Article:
This theme issue addresses school reform, focusing on accountability, attrition, public-supported private education, equitable education, and schoolwide reform. "School-Student Performance and Accountability" (Jose A. Cardenas) discusses what constitutes good performance in school; the shifting emphasis among the input, output, and…

  4. Bilingual Education. IDRA Focus.

    ERIC Educational Resources Information Center

    IDRA Newsletter, 1998

    1998-01-01

    This theme issue focuses on instructional practices, evaluation, and the state of bilingual education. "Effective Implementation of Bilingual Programs: Reflections from the Field" (Abelardo Villarreal, Adela Solis) describes the key characteristics of successful bilingual programs: vision and goals; program leadership; linkage to central…

  5. Instructional Technology. IDRA Focus.

    ERIC Educational Resources Information Center

    IDRA Newsletter, 1997

    1997-01-01

    This theme issue includes five articles that focus on implementing instructional technology in ways that benefit all students, including limited-English-proficient, minority, economically disadvantaged, and at-risk students. "Cruising the Web with English Language Learners" (Laura Chris Green) presents three scenarios using the World…

  6. Theme: Focus on Teaching.

    ERIC Educational Resources Information Center

    Connors, James J.; And Others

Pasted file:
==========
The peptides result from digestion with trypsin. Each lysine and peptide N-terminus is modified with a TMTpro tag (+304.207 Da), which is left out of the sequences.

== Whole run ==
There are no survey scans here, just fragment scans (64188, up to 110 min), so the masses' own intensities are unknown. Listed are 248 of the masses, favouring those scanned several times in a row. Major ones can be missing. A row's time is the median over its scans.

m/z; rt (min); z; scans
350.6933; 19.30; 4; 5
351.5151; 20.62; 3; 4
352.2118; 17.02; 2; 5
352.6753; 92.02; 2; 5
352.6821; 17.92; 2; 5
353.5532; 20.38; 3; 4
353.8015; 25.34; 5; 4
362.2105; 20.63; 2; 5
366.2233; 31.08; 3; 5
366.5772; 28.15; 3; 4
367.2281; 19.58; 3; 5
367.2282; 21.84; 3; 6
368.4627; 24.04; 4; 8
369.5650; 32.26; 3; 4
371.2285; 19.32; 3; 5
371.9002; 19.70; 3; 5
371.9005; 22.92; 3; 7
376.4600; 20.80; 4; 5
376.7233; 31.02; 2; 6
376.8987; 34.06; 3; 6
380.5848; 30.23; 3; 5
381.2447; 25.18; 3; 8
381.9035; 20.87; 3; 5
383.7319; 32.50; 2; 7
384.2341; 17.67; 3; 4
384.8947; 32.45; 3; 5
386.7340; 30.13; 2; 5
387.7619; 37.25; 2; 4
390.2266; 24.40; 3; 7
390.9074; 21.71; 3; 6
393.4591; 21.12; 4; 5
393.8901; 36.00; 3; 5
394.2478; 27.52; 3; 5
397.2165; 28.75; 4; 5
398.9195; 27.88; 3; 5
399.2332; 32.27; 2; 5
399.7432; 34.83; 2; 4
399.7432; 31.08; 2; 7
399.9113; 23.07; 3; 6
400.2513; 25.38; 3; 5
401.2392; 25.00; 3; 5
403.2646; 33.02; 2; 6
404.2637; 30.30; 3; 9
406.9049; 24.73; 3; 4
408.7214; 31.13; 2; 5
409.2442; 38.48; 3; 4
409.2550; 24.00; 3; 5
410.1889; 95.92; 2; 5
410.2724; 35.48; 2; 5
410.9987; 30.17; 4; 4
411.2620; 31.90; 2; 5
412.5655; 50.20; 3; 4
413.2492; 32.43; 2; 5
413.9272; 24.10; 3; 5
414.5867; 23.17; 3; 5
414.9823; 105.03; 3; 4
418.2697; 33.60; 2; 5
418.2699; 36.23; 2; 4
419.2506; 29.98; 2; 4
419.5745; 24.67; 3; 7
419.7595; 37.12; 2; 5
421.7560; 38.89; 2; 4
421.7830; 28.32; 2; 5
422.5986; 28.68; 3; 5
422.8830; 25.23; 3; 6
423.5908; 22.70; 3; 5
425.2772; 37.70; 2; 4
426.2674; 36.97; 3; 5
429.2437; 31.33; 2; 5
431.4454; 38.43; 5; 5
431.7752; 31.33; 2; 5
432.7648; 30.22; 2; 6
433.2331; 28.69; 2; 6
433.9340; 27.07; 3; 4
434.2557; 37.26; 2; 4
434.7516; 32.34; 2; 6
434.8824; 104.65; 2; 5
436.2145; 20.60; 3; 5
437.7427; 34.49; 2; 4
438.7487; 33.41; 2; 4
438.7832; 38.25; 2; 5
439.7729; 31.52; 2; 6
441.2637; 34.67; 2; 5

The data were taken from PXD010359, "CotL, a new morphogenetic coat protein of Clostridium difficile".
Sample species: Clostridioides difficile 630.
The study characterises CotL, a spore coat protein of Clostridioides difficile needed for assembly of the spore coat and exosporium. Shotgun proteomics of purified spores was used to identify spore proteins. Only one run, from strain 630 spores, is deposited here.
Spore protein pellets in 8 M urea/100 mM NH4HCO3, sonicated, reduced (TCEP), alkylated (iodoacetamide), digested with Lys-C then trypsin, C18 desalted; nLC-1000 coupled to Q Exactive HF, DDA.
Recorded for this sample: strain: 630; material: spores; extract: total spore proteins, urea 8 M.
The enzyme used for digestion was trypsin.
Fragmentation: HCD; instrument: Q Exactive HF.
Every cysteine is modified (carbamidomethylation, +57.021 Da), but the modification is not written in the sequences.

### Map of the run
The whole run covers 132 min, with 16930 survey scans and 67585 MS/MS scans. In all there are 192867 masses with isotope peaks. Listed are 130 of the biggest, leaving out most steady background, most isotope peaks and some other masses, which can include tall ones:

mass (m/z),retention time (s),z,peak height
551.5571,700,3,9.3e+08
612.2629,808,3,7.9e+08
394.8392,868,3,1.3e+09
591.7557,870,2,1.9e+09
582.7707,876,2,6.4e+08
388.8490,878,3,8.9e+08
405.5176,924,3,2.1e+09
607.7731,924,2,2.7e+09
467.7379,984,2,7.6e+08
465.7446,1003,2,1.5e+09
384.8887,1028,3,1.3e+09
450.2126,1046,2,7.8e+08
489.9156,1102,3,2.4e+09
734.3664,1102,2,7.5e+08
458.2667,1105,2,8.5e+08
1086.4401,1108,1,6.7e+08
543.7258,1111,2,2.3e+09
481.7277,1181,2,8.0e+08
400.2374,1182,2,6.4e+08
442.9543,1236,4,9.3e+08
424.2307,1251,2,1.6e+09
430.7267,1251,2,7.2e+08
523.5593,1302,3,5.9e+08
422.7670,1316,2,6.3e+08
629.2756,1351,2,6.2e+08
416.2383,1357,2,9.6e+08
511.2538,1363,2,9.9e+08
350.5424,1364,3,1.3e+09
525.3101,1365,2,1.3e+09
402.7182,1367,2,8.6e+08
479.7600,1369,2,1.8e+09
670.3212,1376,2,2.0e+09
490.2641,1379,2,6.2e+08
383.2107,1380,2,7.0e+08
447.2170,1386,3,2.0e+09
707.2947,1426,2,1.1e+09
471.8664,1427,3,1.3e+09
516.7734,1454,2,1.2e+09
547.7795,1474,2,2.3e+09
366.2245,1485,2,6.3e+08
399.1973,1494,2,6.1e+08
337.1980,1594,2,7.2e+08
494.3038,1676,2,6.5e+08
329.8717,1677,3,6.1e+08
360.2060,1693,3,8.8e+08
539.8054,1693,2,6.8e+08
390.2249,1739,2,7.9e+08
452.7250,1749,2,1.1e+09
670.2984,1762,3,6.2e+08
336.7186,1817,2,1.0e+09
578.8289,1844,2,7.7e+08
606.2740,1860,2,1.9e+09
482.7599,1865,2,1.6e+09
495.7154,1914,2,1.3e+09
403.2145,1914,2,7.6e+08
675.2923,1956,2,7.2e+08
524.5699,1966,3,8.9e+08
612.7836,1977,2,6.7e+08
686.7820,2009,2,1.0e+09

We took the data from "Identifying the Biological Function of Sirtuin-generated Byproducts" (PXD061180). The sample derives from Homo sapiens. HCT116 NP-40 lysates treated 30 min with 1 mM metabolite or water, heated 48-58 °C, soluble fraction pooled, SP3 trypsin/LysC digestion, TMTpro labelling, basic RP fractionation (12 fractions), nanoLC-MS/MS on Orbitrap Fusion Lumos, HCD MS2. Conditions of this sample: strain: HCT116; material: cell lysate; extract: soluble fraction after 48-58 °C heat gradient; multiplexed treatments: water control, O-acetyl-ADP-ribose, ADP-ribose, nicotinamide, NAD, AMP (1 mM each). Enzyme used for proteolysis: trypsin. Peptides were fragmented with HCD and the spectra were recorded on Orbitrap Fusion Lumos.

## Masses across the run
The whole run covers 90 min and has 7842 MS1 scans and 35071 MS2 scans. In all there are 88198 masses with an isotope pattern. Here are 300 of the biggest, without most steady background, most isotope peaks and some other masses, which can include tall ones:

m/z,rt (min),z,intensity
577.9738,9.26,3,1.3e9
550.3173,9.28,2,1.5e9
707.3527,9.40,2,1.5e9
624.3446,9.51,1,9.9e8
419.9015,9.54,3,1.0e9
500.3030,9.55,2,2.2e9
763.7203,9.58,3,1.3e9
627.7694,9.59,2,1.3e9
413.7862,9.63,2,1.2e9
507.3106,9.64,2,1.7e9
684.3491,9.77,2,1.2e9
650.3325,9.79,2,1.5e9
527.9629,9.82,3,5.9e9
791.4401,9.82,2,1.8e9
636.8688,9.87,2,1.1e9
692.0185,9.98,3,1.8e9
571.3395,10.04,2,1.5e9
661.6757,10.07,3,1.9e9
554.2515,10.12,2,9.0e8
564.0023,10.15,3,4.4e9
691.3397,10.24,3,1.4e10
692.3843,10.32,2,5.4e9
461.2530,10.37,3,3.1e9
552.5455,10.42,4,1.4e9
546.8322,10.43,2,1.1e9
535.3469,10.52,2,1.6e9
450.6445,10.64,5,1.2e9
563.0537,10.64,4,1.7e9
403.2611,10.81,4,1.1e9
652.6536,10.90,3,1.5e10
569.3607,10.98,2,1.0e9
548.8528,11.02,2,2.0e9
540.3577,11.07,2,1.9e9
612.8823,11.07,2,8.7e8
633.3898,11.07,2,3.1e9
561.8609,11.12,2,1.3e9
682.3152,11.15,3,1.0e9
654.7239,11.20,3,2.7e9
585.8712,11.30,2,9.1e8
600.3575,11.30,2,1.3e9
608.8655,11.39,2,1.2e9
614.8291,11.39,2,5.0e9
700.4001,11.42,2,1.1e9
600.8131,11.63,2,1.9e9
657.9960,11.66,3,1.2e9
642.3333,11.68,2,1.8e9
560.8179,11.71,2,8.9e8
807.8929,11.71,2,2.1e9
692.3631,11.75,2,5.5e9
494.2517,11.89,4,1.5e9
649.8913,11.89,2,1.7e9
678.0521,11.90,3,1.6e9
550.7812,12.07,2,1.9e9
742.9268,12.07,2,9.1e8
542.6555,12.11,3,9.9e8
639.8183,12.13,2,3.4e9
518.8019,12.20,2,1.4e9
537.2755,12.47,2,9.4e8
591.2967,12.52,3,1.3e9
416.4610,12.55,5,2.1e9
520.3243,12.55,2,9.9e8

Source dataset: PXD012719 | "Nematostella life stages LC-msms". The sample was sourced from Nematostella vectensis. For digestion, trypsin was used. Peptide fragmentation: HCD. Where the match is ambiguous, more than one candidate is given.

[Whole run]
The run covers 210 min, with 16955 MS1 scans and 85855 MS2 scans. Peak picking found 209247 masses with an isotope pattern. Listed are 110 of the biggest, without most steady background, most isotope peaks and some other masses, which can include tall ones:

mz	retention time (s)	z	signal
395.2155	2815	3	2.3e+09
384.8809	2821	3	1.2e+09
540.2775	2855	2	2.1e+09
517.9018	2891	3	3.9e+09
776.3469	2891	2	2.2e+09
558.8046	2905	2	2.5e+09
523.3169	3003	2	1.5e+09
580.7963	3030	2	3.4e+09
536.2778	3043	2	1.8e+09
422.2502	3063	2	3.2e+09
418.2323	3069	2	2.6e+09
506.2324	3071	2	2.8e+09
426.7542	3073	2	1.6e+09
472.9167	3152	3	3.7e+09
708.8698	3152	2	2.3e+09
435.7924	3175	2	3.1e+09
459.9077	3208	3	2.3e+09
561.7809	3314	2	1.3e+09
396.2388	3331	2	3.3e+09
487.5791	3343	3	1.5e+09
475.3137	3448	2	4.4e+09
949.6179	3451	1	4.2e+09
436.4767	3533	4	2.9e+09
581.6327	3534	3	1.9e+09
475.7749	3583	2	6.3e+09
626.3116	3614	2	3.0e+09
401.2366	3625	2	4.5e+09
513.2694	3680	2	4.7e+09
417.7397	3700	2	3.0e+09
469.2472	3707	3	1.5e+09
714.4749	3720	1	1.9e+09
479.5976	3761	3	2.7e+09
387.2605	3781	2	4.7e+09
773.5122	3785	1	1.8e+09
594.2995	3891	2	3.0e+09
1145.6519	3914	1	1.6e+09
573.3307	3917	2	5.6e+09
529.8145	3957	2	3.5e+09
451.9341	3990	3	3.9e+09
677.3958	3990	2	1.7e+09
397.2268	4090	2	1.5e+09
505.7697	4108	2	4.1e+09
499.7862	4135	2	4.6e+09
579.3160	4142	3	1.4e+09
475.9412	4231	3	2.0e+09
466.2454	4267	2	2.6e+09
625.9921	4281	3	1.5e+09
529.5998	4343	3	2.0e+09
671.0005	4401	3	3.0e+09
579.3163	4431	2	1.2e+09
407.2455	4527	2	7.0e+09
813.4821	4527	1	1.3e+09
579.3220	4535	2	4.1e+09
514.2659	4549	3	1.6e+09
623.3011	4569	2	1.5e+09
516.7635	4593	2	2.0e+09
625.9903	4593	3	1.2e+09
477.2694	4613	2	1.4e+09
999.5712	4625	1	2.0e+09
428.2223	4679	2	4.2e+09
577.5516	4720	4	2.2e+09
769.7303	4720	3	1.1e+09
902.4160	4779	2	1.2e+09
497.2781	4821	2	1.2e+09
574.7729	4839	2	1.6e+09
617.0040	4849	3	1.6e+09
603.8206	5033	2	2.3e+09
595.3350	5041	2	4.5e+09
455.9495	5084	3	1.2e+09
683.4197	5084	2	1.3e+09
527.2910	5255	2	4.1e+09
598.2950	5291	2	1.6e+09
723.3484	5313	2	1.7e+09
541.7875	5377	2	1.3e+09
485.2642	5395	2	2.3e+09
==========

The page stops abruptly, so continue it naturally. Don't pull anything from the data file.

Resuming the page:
1996-01-01

    Includes "The More Things Change..." (Connors); "Students--Bored of Education?" (Earle); "Yesterday, Today and Tomorrow" (Wesch et al.); "Attitude and the Value of Environment" (Foster); "Fins, Feathers and Fur" (Crank); "Greenhouse as a Focus for Agriscience" (Hurst); and "Agricultural and Environmental Education at Milton Hershey School"…

  7. Immigrant Education. IDRA Focus.

    ERIC Educational Resources Information Center

    IDRA Newsletter, 1996

    1996-01-01

    This newsletter includes five articles on immigrant education that focus on successful school programs and educational policy issues. In "Immigrant Education from the Administrators' Perspective" (Pam McCollum, Juanita Garcia), three principals of south Texas secondary schools with successful immigrant programs discuss their views on the…

  8. Lifelong Learning. IDRA Focus.

    ERIC Educational Resources Information Center

    IDRA Newsletter, 1995

    1995-01-01

    This theme issue focuses on the need for adult literacy programs, as well as recent innovations in literacy education. "Adult Literacy and Leadership: Current Innovations" (Aurelio M. Montemayor) describes an adult literacy outreach program in Texas, and discusses the importance of family literacy for parents' involvement in their…

  9. [Focus: Family Communication].

    ERIC Educational Resources Information Center

    Barnes, Richard E., Ed.

    1977-01-01